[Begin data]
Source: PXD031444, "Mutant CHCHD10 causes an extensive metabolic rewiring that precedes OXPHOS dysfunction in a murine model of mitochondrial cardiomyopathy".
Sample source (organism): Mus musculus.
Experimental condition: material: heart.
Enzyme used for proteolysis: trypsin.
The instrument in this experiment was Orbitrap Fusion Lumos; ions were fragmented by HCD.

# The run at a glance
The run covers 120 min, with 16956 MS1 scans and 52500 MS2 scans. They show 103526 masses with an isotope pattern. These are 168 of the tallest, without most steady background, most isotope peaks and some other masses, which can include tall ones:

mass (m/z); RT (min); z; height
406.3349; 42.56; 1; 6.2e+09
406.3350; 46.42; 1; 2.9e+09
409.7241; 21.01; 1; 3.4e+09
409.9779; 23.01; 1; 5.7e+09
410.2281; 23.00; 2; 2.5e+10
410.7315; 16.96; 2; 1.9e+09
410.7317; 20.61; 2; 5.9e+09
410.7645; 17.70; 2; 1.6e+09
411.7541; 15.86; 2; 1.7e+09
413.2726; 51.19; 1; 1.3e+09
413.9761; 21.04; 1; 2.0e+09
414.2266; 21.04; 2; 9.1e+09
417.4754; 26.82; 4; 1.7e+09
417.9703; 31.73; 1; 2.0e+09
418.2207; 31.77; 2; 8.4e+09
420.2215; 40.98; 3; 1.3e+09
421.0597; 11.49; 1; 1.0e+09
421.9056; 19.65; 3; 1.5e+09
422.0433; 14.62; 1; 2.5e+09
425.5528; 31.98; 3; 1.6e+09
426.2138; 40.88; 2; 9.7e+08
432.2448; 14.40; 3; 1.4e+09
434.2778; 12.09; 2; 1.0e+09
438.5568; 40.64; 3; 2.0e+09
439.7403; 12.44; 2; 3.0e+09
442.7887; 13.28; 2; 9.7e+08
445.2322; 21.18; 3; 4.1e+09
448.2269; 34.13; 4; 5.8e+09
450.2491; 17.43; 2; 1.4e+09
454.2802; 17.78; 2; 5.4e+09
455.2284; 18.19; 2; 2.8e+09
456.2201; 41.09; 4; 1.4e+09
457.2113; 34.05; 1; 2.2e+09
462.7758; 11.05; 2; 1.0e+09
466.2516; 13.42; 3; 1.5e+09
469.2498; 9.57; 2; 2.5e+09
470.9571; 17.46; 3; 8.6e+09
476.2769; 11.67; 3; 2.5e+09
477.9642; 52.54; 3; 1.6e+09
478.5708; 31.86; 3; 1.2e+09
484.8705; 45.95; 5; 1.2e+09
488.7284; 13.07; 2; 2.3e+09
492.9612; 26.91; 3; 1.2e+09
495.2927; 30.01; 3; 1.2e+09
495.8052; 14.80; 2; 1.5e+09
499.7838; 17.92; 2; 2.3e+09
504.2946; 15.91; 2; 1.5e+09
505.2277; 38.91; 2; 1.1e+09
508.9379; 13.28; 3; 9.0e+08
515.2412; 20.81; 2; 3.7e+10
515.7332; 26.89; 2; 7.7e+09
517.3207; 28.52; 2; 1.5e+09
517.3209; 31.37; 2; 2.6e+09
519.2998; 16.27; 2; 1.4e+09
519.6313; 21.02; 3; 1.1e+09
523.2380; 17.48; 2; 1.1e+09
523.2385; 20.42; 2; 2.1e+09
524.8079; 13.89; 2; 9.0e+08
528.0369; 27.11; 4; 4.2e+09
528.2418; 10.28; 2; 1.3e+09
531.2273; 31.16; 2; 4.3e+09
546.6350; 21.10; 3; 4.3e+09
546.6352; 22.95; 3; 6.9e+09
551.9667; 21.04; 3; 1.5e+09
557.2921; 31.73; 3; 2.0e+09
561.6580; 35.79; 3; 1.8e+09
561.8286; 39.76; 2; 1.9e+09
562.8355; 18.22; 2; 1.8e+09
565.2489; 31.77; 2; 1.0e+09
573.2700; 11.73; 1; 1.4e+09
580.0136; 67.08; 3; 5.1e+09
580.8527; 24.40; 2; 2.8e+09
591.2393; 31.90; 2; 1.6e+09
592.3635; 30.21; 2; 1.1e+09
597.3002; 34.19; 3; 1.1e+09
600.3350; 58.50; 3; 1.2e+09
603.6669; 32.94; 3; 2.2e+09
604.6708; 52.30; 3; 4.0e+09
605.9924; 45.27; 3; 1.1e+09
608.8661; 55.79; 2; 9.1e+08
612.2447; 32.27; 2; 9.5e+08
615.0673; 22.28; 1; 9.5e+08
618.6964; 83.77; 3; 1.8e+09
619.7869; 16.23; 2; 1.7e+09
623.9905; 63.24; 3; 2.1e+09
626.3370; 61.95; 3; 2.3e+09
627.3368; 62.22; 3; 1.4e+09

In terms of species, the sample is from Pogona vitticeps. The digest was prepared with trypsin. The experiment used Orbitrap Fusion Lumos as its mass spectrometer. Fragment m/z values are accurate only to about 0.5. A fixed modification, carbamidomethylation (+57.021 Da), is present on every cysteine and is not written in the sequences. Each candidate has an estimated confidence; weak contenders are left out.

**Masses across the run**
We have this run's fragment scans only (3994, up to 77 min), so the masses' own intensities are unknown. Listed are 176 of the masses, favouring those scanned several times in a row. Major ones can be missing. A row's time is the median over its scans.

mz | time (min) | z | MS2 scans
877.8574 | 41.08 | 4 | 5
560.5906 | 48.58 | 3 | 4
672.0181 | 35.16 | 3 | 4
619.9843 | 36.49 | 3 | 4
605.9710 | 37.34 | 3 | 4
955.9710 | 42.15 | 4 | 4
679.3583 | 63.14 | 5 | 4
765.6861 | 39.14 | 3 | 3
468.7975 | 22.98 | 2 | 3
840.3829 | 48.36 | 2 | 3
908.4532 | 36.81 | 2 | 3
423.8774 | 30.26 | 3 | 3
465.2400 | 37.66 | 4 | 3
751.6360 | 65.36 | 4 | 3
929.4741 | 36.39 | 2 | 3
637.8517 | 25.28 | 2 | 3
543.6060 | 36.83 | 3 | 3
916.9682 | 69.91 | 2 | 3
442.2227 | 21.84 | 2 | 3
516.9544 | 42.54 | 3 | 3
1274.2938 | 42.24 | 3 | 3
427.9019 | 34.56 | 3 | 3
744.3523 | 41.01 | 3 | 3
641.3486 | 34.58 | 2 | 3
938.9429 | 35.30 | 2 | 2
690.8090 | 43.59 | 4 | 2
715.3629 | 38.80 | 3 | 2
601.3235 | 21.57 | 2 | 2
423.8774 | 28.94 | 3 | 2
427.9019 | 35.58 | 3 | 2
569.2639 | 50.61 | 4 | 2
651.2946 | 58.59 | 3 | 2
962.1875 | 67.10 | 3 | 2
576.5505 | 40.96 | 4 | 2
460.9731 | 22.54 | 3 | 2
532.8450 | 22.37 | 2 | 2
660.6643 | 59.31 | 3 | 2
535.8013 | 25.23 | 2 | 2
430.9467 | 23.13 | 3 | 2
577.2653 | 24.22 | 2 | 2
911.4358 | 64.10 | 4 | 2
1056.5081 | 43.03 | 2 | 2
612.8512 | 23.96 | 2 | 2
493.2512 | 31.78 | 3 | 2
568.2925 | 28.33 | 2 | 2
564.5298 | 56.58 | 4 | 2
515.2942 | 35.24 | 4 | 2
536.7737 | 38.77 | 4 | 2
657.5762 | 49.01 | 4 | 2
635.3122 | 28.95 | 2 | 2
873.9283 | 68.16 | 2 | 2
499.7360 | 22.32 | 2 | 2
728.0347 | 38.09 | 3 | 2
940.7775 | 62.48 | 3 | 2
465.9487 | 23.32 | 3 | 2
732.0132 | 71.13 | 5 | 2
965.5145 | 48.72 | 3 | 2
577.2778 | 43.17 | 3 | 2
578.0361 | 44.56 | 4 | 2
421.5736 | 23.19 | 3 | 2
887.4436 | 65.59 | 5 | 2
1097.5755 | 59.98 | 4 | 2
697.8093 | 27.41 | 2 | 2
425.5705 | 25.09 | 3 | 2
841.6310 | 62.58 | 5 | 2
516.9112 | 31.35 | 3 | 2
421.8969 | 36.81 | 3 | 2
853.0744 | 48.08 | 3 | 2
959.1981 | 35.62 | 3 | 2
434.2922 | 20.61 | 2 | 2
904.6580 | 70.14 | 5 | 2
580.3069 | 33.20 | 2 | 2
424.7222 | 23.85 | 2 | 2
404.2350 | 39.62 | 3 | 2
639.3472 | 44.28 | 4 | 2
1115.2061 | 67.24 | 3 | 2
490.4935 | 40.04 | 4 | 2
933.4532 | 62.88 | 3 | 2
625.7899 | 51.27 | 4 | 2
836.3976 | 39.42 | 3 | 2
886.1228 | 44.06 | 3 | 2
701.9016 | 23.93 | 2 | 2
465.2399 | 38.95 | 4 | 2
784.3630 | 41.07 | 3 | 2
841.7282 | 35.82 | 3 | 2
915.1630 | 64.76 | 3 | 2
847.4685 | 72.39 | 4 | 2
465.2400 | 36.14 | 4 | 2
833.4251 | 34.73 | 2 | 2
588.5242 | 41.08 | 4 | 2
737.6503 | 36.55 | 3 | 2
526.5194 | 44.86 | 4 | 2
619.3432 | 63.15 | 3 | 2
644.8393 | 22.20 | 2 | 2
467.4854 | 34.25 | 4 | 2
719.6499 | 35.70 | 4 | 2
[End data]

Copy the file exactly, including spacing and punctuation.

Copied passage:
Source: PXD031444, "Mutant CHCHD10 causes an extensive metabolic rewiring that precedes OXPHOS dysfunction in a murine model of mitochondrial cardiomyopathy".
Sample source (organism): Mus musculus.
Experimental condition: material: heart.
Enzyme used for proteolysis: trypsin.
The instrument in this experiment was Orbitrap Fusion Lumos; ions were fragmented by HCD.

# The run at a glance
The run covers 120 min, with 16956 MS1 scans and 52500 MS2 scans. They show 103526 masses with an isotope pattern. These are 168 of the tallest, without most steady background, most isotope peaks and some other masses, which can include tall ones:

mass (m/z); RT (min); z; height
406.3349; 42.56; 1; 6.2e+09
406.3350; 46.42; 1; 2.9e+09
409.7241; 21.01; 1; 3.4e+09
409.9779; 23.01; 1; 5.7e+09
410.2281; 23.00; 2; 2.5e+10
410.7315; 16.96; 2; 1.9e+09
410.7317; 20.61; 2; 5.9e+09
410.7645; 17.70; 2; 1.6e+09
411.7541; 15.86; 2; 1.7e+09
413.2726; 51.19; 1; 1.3e+09
413.9761; 21.04; 1; 2.0e+09
414.2266; 21.04; 2; 9.1e+09
417.4754; 26.82; 4; 1.7e+09
417.9703; 31.73; 1; 2.0e+09
418.2207; 31.77; 2; 8.4e+09
420.2215; 40.98; 3; 1.3e+09
421.0597; 11.49; 1; 1.0e+09
421.9056; 19.65; 3; 1.5e+09
422.0433; 14.62; 1; 2.5e+09
425.5528; 31.98; 3; 1.6e+09
426.2138; 40.88; 2; 9.7e+08
432.2448; 14.40; 3; 1.4e+09
434.2778; 12.09; 2; 1.0e+09
438.5568; 40.64; 3; 2.0e+09
439.7403; 12.44; 2; 3.0e+09
442.7887; 13.28; 2; 9.7e+08
445.2322; 21.18; 3; 4.1e+09
448.2269; 34.13; 4; 5.8e+09
450.2491; 17.43; 2; 1.4e+09
454.2802; 17.78; 2; 5.4e+09
455.2284; 18.19; 2; 2.8e+09
456.2201; 41.09; 4; 1.4e+09
457.2113; 34.05; 1; 2.2e+09
462.7758; 11.05; 2; 1.0e+09
466.2516; 13.42; 3; 1.5e+09
469.2498; 9.57; 2; 2.5e+09
470.9571; 17.46; 3; 8.6e+09
476.2769; 11.67; 3; 2.5e+09
477.9642; 52.54; 3; 1.6e+09
478.5708; 31.86; 3; 1.2e+09
484.8705; 45.95; 5; 1.2e+09
488.7284; 13.07; 2; 2.3e+09
492.9612; 26.91; 3; 1.2e+09
495.2927; 30.01; 3; 1.2e+09
495.8052; 14.80; 2; 1.5e+09
499.7838; 17.92; 2; 2.3e+09
504.2946; 15.91; 2; 1.5e+09
505.2277; 38.91; 2; 1.1e+09
508.9379; 13.28; 3; 9.0e+08
515.2412; 20.81; 2; 3.7e+10
515.7332; 26.89; 2; 7.7e+09
517.3207; 28.52; 2; 1.5e+09
517.3209; 31.37; 2; 2.6e+09
519.2998; 16.27; 2; 1.4e+09
519.6313; 21.02; 3; 1.1e+09
523.2380; 17.48; 2; 1.1e+09
523.2385; 20.42; 2; 2.1e+09
524.8079; 13.89; 2; 9.0e+08
528.0369; 27.11; 4; 4.2e+09
528.2418; 10.28; 2; 1.3e+09
531.2273; 31.16; 2; 4.3e+09
546.6350; 21.10; 3; 4.3e+09
546.6352; 22.95; 3; 6.9e+09
551.9667; 21.04; 3; 1.5e+09
557.2921; 31.73; 3; 2.0e+09
561.6580; 35.79; 3; 1.8e+09
561.8286; 39.76; 2; 1.9e+09
562.8355; 18.22; 2; 1.8e+09
565.2489; 31.77; 2; 1.0e+09
573.2700; 11.73; 1; 1.4e+09
580.0136; 67.08; 3; 5.1e+09
580.8527; 24.40; 2; 2.8e+09
591.2393; 31.90; 2; 1.6e+09
592.3635; 30.21; 2; 1.1e+09
597.3002; 34.19; 3; 1.1e+09
600.3350; 58.50; 3; 1.2e+09
603.6669; 32.94; 3; 2.2e+09
604.6708; 52.30; 3; 4.0e+09
605.9924; 45.27; 3; 1.1e+09
608.8661; 55.79; 2; 9.1e+08
612.2447; 32.27; 2; 9.5e+08
615.0673; 22.28; 1; 9.5e+08
618.6964; 83.77; 3; 1.8e+09
619.7869; 16.23; 2; 1.7e+09
623.9905; 63.24; 3; 2.1e+09
626.3370; 61.95; 3; 2.3e+09
627.3368; 62.22; 3; 1.4e+09

In terms of species, the sample is from Pogona vitticeps. The digest was prepared with trypsin. The experiment used Orbitrap Fusion Lumos as its mass spectrometer. Fragment m/z values are accurate only to about 0.5. A fixed modification, carbamidomethylation (+57.021 Da), is present on every cysteine and is not written in the sequences. Each candidate has an estimated confidence; weak contenders are left out.

**Masses across the run**
We have this run's fragment scans only (3994, up to 77 min), so the masses' own intensities are unknown. Listed are 176 of the masses, favouring those scanned several times in a row. Major ones can be missing. A row's time is the median over its scans.

mz | time (min) | z | MS2 scans
877.8574 | 41.08 | 4 | 5
560.5906 | 48.58 | 3 | 4
672.0181 | 35.16 | 3 | 4
619.9843 | 36.49 | 3 | 4
605.9710 | 37.34 | 3 | 4
955.9710 | 42.15 | 4 | 4
679.3583 | 63.14 | 5 | 4
765.6861 | 39.14 | 3 | 3
468.7975 | 22.98 | 2 | 3
840.3829 | 48.36 | 2 | 3
908.4532 | 36.81 | 2 | 3
423.8774 | 30.26 | 3 | 3
465.2400 | 37.66 | 4 | 3
751.6360 | 65.36 | 4 | 3
929.4741 | 36.39 | 2 | 3
637.8517 | 25.28 | 2 | 3
543.6060 | 36.83 | 3 | 3
916.9682 | 69.91 | 2 | 3
442.2227 | 21.84 | 2 | 3
516.9544 | 42.54 | 3 | 3
1274.2938 | 42.24 | 3 | 3
427.9019 | 34.56 | 3 | 3
744.3523 | 41.01 | 3 | 3
641.3486 | 34.58 | 2 | 3
938.9429 | 35.30 | 2 | 2
690.8090 | 43.59 | 4 | 2
715.3629 | 38.80 | 3 | 2
601.3235 | 21.57 | 2 | 2
423.8774 | 28.94 | 3 | 2
427.9019 | 35.58 | 3 | 2
569.2639 | 50.61 | 4 | 2
651.2946 | 58.59 | 3 | 2
962.1875 | 67.10 | 3 | 2
576.5505 | 40.96 | 4 | 2
460.9731 | 22.54 | 3 | 2
532.8450 | 22.37 | 2 | 2
660.6643 | 59.31 | 3 | 2
535.8013 | 25.23 | 2 | 2
430.9467 | 23.13 | 3 | 2
577.2653 | 24.22 | 2 | 2
911.4358 | 64.10 | 4 | 2
1056.5081 | 43.03 | 2 | 2
612.8512 | 23.96 | 2 | 2
493.2512 | 31.78 | 3 | 2
568.2925 | 28.33 | 2 | 2
564.5298 | 56.58 | 4 | 2
515.2942 | 35.24 | 4 | 2
536.7737 | 38.77 | 4 | 2
657.5762 | 49.01 | 4 | 2
635.3122 | 28.95 | 2 | 2
873.9283 | 68.16 | 2 | 2
499.7360 | 22.32 | 2 | 2
728.0347 | 38.09 | 3 | 2
940.7775 | 62.48 | 3 | 2
465.9487 | 23.32 | 3 | 2
732.0132 | 71.13 | 5 | 2
965.5145 | 48.72 | 3 | 2
577.2778 | 43.17 | 3 | 2
578.0361 | 44.56 | 4 | 2
421.5736 | 23.19 | 3 | 2
887.4436 | 65.59 | 5 | 2
1097.5755 | 59.98 | 4 | 2
697.8093 | 27.41 | 2 | 2
425.5705 | 25.09 | 3 | 2
841.6310 | 62.58 | 5 | 2
516.9112 | 31.35 | 3 | 2
421.8969 | 36.81 | 3 | 2
853.0744 | 48.08 | 3 | 2
959.1981 | 35.62 | 3 | 2
434.2922 | 20.61 | 2 | 2
904.6580 | 70.14 | 5 | 2
580.3069 | 33.20 | 2 | 2
424.7222 | 23.85 | 2 | 2
404.2350 | 39.62 | 3 | 2
639.3472 | 44.28 | 4 | 2
1115.2061 | 67.24 | 3 | 2
490.4935 | 40.04 | 4 | 2
933.4532 | 62.88 | 3 | 2
625.7899 | 51.27 | 4 | 2
836.3976 | 39.42 | 3 | 2
886.1228 | 44.06 | 3 | 2
701.9016 | 23.93 | 2 | 2
465.2399 | 38.95 | 4 | 2
784.3630 | 41.07 | 3 | 2
841.7282 | 35.82 | 3 | 2
915.1630 | 64.76 | 3 | 2
847.4685 | 72.39 | 4 | 2
465.2400 | 36.14 | 4 | 2
833.4251 | 34.73 | 2 | 2
588.5242 | 41.08 | 4 | 2
737.6503 | 36.55 | 3 | 2
526.5194 | 44.86 | 4 | 2
619.3432 | 63.15 | 3 | 2
644.8393 | 22.20 | 2 | 2
467.4854 | 34.25 | 4 | 2
719.6499 | 35.70 | 4 | 2